Dec 26, 2010

Oil price hits at 94.74 USD marking two years highest

Oil hovered around its highest levels in more than two years on Friday, supported by cold weather across the globe, appetite for risk assets and signals from OPEC it would not arrest the rally.

European benchmark ICE Brent crude for February closed 48 cents down at $93.46 on Friday after hitting $94.74 a barrel, its highest level since October 2008.

Global benchmark U.S. crude futures, which hit a 26-month high of $91.63 on Thursday, did not trade on Friday with the NYMEX floor closed for the Christmas holiday.

Brent, trading at a premium to U.S. crude, has surged partly due to a severe cold snap in continental Europe and Britain.

Heavy snow stranded thousands of Christmas travellers in Europe on Friday, threatening to prolong chaos at airlines and rail networks and further boost fuel demand.

Analysts said oil could continue its rally on strong global demand and falling inventories in 2011, which promises to be a strong year for risk assets as confidence about the global economic recovery picks up.

The 19-commodity Reuters-Jefferies CRB index .CRB closed on Thursday at its highest level since October 2008.

"With the continuous commodity Index posting new all time highs and the S&P rising on supportive breadth, it is difficult not to maintain our bullish commodity and equity outlook heading into the first quarter of 2011," Barclays Capital said in a note.

"The latest surge has brought $100 per barrel within range for Brent crude in particular."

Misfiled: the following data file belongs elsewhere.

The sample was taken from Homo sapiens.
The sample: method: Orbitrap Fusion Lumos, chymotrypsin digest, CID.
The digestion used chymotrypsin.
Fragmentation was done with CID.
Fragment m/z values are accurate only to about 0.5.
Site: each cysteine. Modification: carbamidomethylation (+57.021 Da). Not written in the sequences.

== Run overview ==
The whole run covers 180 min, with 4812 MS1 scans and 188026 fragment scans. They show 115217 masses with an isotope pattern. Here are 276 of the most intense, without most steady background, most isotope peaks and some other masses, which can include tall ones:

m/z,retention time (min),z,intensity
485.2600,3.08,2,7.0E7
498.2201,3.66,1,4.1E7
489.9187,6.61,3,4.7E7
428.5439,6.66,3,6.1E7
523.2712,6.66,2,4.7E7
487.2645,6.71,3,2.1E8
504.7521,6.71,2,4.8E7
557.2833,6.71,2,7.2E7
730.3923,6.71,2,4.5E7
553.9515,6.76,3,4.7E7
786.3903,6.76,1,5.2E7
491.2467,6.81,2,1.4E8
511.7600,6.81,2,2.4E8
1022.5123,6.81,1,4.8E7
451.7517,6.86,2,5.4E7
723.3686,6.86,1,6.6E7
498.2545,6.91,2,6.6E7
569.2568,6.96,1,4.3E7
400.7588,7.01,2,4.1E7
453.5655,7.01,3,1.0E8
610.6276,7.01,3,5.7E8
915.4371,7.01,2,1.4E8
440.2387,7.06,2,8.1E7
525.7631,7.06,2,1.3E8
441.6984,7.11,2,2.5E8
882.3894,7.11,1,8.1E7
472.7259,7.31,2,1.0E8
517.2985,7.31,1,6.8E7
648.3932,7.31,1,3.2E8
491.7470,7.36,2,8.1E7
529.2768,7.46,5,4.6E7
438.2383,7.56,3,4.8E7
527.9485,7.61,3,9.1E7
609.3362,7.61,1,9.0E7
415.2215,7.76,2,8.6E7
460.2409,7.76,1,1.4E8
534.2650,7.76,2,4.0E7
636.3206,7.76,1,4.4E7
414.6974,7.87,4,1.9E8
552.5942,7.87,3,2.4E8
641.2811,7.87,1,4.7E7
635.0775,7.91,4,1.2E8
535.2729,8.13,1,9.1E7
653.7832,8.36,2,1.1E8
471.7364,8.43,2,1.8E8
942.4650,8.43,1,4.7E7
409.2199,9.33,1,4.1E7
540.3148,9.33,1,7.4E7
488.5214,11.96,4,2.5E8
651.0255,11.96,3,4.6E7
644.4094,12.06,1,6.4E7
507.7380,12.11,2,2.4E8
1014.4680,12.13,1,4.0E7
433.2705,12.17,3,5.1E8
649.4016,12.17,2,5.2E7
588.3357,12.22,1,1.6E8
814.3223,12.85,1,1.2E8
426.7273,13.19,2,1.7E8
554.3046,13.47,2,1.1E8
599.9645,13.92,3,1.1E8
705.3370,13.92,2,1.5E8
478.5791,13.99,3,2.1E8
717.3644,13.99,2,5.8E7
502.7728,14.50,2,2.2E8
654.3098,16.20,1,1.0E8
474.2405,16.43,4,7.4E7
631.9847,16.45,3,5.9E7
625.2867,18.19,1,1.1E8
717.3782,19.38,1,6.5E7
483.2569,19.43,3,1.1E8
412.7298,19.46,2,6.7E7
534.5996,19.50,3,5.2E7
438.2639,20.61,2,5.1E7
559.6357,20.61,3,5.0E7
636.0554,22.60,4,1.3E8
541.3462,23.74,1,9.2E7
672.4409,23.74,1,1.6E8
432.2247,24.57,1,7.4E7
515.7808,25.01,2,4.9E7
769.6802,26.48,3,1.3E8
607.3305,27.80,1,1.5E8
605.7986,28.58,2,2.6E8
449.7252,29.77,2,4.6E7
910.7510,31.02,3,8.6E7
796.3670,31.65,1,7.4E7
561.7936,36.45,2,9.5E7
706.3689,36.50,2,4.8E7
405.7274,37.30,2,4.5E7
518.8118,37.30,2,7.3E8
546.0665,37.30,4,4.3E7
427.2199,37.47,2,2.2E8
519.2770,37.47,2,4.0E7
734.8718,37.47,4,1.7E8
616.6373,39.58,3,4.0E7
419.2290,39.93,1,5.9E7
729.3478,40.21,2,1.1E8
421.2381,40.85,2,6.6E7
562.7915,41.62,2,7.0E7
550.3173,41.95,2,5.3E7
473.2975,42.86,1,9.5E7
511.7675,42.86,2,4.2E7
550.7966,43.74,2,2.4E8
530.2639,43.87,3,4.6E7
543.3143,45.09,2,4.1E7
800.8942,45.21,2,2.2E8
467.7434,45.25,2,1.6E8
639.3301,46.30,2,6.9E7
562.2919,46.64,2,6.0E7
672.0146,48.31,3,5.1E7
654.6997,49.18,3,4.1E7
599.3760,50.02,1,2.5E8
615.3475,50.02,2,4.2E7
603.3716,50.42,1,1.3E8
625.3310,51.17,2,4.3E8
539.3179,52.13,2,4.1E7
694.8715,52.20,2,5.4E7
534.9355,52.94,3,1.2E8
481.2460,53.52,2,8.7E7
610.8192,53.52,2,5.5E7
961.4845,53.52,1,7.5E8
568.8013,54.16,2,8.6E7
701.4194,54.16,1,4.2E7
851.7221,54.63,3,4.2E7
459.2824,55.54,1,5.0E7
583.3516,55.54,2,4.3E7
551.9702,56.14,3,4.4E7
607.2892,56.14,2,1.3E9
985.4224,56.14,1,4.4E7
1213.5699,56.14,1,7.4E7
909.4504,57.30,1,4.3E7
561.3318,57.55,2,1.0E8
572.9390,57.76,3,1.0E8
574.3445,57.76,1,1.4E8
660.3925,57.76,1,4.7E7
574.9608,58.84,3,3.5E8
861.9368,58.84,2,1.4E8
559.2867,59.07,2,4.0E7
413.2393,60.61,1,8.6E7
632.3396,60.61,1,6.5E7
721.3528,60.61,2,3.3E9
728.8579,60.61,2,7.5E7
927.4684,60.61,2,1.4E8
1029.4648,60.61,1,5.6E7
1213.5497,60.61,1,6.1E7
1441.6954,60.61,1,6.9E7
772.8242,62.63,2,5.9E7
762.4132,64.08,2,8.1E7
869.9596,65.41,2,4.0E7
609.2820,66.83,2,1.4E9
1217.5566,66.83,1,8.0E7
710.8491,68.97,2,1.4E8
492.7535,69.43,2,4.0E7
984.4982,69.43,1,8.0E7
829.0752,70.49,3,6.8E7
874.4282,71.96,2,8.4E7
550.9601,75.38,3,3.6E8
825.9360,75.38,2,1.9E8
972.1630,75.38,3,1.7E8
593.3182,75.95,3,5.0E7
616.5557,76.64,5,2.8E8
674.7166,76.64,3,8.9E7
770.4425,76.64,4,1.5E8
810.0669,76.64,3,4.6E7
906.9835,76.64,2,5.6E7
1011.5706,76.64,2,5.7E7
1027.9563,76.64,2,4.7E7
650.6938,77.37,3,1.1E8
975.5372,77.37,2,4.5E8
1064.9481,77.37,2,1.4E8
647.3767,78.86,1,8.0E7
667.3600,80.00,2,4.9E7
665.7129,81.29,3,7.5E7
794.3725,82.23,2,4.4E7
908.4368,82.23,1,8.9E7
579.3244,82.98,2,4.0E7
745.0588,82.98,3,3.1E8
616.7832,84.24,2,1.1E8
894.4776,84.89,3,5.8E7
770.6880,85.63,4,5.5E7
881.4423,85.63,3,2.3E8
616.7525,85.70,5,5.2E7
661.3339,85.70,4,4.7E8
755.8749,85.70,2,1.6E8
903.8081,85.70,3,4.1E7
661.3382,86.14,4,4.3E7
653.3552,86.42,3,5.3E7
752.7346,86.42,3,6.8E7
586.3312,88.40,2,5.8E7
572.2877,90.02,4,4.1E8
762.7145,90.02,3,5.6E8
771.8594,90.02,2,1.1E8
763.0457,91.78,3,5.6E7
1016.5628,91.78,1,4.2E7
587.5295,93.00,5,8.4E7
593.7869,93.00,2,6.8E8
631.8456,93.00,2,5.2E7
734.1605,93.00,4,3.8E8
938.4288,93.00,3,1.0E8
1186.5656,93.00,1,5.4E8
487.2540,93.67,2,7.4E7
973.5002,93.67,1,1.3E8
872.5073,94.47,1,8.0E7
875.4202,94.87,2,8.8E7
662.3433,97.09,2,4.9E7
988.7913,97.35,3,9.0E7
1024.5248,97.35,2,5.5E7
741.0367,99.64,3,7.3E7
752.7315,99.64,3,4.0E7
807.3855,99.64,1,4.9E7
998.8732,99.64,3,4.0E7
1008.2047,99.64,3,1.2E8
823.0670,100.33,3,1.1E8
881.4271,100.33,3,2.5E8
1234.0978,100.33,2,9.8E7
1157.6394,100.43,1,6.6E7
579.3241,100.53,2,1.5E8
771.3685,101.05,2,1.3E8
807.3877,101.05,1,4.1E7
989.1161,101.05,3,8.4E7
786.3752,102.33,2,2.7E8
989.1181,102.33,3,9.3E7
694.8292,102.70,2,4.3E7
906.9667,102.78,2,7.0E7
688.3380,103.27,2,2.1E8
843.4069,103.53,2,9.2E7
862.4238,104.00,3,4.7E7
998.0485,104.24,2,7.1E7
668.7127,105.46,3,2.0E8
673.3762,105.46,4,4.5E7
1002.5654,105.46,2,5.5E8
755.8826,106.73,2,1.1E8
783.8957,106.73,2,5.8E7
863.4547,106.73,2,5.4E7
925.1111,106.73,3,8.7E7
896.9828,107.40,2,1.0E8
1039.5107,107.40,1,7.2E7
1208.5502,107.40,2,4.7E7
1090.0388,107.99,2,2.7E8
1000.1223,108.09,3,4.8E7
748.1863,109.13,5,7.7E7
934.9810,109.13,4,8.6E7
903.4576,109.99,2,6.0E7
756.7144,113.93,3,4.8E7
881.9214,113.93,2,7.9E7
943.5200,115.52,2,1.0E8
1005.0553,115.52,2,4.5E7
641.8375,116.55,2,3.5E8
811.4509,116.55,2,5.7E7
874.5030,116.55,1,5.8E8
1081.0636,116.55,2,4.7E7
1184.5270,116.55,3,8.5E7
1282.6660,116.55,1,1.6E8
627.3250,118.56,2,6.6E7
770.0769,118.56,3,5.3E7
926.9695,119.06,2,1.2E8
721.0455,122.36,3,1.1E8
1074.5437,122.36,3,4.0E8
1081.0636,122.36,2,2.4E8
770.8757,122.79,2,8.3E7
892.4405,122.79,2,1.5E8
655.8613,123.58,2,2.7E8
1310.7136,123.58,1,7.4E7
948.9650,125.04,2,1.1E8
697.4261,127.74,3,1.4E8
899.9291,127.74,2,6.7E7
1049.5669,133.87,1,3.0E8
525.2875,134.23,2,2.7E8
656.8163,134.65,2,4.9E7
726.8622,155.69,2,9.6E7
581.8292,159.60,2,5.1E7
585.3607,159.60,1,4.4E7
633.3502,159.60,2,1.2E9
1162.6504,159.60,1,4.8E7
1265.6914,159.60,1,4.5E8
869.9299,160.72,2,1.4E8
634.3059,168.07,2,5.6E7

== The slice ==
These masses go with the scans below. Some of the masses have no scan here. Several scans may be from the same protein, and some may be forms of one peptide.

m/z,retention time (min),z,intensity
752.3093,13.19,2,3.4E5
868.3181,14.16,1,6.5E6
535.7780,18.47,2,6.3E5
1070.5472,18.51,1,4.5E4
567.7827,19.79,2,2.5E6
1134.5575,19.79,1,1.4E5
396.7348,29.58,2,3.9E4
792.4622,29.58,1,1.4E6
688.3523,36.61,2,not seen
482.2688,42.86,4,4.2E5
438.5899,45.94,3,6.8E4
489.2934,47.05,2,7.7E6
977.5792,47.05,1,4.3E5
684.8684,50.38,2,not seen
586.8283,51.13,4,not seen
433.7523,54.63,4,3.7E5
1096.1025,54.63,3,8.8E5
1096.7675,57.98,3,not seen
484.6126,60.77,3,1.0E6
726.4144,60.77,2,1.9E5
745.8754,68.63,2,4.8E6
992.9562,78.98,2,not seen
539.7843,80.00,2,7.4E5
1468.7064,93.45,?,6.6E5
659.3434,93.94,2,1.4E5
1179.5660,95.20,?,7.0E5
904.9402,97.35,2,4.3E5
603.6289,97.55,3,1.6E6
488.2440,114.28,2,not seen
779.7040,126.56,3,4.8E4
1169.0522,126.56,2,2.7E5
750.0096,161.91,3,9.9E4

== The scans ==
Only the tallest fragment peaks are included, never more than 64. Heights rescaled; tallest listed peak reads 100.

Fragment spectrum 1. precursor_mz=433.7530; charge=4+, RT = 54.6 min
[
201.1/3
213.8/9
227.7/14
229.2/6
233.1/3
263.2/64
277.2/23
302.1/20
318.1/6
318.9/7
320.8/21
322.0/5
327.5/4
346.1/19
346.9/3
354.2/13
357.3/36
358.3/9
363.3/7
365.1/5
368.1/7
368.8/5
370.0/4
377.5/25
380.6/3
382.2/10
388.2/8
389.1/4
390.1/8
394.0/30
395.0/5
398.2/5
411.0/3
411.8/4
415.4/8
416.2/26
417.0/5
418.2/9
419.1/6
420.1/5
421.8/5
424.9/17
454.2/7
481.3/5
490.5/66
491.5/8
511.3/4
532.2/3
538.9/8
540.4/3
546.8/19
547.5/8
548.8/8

OPEC SEES NO NEED FOR MORE OIL

OPEC's most influential oil minister, Saudi Arabia's Ali al-Naimi, said on Friday he was still happy with an oil price of $70-$80 per barrel and there was no need for an extra OPEC meeting before the next scheduled one in June.

Arab OPEC ministers are meeting in the Egyptian capital this weekend where they are expected to discuss oil production and prices, but no formal decision on output will take place.

United Arab Emirates' oil minister said he wanted OPEC to comply better with output cuts the group agreed in late 2008, and added the current price did not reflect fundamentals. That chimed with OPEC's stance that oil demand remains fragile and speculators are to blame for the rally.

Speaking in Cairo, only Iraq's new oil minister said the cartel could meet before June if market conditions changed but then added that if a decision was taken to meet it would not be "about price. It's about market conditions."

"OPEC has limited its number of meetings to limit market disturbance," Abdul Kareem Luaibi told Reuters.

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